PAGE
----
- The ongoing government shutdown has had a “devastating impact” on the immigration system, resulting in more than 42,000 court hearings being cancelled over the last four weeks.
- Federal judges say these canceled hearing will take years to reschedule — America’s asylum system is already backlogged by more than 800,000 cases.
- If the shutdown continues through the end of January, more than 100,000 cases will have to be rescheduled, according to Syracuse University’s Transactional Records Access Clearinghouse.
The government shutdown sparked by a dispute over border-wall funding reached its25th dayon Tuesday, leaving a massive and rapidly growing backlog in the court system that determines whether immigrants can stay in the United States or face deportation.
An estimated380,000 federal employees are currently furloughed, meaning they are barred from going to work and not receiving paychecks during the shutdown. The furloughed employees include the roughly 400 immigration judges across the country who are only permitted to hear cases for immigrants held in detention centers, which the government deems most urgent.
As of January 11, 42,726 immigration hearings had been canceled due to the shutdown, according to Syracuse University’sTransactional Records Access Clearinghouse(TRAC).
TRAC’s data show that the shutdown has effectively added tens of thousands of cases back onto a court backlog of more than 800,000 cases that are already open. Since those hearings are scheduled years in advance, many of the immigrants who were due for appearances within the last four weeks won’t see a judge for years to come.
That’s a major problem for an already overburdened asylum system that grows more strained each day, Judge Dana Leigh Markstold PBS NewsHourlast week.
Judges like Marks already have dockets filled with up to 4,000 pending cases. If the shutdown continues through the end of January, more than 100,000 cases will have to be rescheduled, according to TRAC.
“It’s been a devastating impact to have our immigration courts shut down,” Marks said. “Many of the cases that are being canceled for the shutdown have been on my docket already for two or three or four years, and now I have no time in the foreseeable future to reset them. It could be another three or four years before those people can expect hearings on their cases.”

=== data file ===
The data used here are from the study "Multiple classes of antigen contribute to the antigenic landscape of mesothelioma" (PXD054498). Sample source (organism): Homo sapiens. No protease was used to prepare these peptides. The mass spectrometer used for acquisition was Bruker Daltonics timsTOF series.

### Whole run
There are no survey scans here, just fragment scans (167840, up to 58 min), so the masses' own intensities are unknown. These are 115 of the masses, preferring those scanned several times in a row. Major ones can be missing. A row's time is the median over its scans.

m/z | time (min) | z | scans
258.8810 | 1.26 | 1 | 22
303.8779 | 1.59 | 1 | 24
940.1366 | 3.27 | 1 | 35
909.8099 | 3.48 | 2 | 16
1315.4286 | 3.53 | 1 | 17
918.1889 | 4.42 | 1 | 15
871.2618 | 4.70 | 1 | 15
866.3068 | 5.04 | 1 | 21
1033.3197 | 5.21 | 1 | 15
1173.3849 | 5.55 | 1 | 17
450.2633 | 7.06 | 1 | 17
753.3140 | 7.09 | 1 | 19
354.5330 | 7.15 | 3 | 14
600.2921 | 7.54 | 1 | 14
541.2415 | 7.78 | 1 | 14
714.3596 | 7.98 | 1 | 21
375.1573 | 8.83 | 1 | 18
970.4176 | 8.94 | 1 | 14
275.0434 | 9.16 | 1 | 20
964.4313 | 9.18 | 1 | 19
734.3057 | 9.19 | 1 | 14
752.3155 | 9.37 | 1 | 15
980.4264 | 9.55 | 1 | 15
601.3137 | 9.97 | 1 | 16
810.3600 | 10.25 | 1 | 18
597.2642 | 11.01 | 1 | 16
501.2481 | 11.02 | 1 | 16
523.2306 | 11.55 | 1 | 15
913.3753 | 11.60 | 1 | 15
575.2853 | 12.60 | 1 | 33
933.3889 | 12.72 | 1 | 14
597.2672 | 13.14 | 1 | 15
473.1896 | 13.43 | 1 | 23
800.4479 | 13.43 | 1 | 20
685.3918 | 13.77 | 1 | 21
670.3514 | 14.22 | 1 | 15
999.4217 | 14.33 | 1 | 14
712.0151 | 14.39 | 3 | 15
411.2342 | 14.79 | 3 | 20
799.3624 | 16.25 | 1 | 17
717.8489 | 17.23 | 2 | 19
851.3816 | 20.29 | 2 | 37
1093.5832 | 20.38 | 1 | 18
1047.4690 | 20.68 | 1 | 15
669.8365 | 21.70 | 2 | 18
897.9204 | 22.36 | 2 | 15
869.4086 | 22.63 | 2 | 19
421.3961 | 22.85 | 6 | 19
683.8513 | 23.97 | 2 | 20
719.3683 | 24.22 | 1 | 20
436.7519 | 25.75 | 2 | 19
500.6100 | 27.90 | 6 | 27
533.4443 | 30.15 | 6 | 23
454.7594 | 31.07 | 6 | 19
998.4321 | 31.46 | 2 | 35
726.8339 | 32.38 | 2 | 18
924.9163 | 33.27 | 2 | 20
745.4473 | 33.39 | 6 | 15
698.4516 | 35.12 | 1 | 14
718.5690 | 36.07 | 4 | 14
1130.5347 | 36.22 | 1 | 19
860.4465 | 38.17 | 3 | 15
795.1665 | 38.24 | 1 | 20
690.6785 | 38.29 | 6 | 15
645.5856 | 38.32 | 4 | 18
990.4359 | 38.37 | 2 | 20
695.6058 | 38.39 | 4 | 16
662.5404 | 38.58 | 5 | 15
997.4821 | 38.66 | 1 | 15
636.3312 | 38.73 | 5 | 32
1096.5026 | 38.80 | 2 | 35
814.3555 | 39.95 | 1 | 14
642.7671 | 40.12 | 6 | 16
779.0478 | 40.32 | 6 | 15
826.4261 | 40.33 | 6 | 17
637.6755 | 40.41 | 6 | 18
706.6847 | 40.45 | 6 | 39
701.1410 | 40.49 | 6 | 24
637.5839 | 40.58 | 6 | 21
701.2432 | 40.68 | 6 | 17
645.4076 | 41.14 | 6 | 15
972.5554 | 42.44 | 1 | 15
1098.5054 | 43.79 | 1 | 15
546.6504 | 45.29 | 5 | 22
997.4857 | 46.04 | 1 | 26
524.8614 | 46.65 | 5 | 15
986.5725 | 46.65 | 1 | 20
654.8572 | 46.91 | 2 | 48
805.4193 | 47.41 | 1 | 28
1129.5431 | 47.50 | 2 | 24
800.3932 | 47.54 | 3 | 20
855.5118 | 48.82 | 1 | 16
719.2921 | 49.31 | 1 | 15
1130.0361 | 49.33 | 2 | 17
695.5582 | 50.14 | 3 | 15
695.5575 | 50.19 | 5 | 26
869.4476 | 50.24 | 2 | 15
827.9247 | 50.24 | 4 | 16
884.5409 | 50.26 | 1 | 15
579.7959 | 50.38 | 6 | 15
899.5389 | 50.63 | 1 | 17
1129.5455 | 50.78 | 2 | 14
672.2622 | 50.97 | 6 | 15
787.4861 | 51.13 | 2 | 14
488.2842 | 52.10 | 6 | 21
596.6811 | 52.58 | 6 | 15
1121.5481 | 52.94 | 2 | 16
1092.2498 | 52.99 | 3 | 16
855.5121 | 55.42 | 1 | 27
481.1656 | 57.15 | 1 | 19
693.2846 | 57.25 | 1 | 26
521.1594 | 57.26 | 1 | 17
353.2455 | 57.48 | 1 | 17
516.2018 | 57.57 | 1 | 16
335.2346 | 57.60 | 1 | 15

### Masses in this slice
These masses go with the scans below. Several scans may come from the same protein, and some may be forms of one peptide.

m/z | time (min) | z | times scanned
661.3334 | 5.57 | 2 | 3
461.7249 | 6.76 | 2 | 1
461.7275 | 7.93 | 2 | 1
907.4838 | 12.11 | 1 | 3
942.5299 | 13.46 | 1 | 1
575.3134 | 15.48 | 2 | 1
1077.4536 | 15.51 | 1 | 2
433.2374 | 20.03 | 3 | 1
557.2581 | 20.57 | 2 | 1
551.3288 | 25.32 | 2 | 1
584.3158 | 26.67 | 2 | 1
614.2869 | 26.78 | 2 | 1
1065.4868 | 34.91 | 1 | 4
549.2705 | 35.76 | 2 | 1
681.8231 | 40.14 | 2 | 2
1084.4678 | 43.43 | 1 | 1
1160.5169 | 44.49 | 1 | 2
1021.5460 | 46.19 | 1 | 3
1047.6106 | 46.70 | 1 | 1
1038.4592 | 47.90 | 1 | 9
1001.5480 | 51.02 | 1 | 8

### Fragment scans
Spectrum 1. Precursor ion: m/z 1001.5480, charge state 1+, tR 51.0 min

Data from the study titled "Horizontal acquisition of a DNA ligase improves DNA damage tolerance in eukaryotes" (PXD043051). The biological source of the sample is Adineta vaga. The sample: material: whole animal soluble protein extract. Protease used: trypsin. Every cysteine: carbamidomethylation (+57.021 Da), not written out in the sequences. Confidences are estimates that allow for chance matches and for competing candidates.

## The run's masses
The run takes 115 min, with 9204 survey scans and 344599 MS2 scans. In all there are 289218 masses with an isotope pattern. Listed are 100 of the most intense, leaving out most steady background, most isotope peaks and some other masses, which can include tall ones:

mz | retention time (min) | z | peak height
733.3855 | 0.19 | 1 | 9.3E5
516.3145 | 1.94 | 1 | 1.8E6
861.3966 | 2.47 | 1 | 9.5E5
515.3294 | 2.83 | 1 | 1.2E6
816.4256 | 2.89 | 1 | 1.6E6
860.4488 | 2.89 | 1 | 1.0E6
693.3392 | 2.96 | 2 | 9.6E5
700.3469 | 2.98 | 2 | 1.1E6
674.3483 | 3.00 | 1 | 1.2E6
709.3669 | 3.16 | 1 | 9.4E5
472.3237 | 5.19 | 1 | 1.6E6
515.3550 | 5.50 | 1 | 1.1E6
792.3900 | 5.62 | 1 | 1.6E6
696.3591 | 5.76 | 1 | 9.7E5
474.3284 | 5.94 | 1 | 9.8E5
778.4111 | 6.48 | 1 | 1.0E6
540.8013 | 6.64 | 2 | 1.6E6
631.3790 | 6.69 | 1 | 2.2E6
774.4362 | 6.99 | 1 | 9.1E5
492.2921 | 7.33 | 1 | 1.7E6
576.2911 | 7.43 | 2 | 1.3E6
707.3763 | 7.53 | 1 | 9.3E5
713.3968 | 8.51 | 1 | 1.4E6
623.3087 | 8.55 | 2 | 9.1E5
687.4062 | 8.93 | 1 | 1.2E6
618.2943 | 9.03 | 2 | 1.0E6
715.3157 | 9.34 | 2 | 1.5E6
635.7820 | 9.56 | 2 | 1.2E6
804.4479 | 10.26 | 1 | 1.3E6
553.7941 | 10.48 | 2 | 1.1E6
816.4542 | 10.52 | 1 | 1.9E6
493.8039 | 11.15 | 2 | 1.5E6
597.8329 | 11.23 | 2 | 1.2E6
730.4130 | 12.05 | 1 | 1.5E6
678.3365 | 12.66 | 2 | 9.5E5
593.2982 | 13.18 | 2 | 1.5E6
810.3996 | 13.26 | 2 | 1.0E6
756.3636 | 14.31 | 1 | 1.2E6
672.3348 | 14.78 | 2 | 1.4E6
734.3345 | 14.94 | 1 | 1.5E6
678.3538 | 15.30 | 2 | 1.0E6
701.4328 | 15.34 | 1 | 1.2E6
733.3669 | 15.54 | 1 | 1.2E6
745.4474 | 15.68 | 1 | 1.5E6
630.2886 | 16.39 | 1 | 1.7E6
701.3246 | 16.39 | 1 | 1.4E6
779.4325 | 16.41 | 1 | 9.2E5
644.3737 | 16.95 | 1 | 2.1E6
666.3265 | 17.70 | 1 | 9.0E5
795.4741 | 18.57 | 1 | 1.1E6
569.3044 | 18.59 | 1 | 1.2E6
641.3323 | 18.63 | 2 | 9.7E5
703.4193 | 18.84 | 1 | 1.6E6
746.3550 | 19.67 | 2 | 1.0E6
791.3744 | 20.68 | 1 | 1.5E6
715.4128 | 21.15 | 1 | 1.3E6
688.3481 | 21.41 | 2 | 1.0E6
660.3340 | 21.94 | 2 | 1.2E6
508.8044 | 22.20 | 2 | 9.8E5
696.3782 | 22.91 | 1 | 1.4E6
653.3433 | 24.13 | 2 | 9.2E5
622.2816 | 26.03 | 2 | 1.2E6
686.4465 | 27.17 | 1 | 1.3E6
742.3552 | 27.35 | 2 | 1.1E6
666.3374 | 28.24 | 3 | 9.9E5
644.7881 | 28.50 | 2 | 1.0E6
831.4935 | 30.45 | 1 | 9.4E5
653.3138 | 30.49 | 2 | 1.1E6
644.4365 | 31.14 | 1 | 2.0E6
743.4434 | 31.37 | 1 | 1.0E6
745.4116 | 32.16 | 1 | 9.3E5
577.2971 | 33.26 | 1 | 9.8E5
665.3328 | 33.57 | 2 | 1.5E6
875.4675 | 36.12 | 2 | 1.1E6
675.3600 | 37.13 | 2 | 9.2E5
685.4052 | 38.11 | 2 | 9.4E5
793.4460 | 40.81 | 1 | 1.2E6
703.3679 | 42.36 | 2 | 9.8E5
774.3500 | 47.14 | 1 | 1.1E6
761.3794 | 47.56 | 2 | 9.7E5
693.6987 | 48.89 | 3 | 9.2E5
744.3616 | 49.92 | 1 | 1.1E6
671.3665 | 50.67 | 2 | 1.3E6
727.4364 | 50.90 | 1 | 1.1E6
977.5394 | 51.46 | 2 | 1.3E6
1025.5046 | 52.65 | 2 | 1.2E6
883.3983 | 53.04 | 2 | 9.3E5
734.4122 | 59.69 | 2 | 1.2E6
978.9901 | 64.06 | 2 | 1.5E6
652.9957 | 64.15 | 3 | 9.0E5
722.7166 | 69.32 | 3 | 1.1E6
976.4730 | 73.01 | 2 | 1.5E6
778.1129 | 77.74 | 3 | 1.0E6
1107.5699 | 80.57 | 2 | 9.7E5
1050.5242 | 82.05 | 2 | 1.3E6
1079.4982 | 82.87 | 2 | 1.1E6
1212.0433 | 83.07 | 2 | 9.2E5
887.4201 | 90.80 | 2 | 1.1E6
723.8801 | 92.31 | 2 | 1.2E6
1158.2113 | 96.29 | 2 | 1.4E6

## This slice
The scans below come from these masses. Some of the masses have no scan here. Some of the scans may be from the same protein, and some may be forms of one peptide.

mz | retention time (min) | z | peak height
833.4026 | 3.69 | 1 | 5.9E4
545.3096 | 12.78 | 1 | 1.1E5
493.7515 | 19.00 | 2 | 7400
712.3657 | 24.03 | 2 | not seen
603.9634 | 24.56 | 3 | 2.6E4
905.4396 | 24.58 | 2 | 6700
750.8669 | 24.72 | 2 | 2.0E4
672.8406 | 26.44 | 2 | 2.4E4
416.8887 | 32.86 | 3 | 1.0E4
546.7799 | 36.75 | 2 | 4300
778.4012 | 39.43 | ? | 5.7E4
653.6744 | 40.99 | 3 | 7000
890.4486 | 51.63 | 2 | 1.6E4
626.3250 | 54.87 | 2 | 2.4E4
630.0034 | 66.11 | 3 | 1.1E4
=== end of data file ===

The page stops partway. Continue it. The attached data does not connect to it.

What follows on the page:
The likelihood of a drawn-out shutdown appears high as President Donald Trump and Democratic leaders havenot gotten anywhere close to a dealto reopen the government. The president hasthreatened to keep the government closedfor “months or even years.”
Immigration judges have noted the contradiction between Trump’s desire to resolve what he sees as a border “crisis” and the government shutdown that has thrown the asylum system into chaos and likely doomed some immigrants’ hopes of receiving asylum, and delayed others’ deportations.
“It’s quite ironic to shut down the immigration courts because of the differences on immigration,” Ashley Tabaddor, president of the National Association of Immigration Judges,told NPR.
The shutdown kicked off in December afterTrump suddenly reversed courseandrefused to sign any government funding legislationthat did not include $5 billion for a wall along the US-Mexico border.
Since then Trump has repeatedly been unwilling to back down from his demand for wall funding, while Democrats repeatedly refused to acquiesce. The president even went so far as to threaten to declare a national emergency to gain access to the funds, bypassing Congress, but backed down from those threats recently.
- Read more:
- THE TRUTH ABOUT THE BORDER CRISIS: Experts say there is no security crisis, but there is a simple way to fix immigration — and it’s not a wall
- The government shutdown is in day 25 and has set the record for the longest shutdown in history
- From airport lines to food inspections, here are all the ways the government shutdown is impacting the lives of average Americans
- The government shutdown could cause a disaster for the US economy if Trump follows through on his threat to continue the fight for ‘months’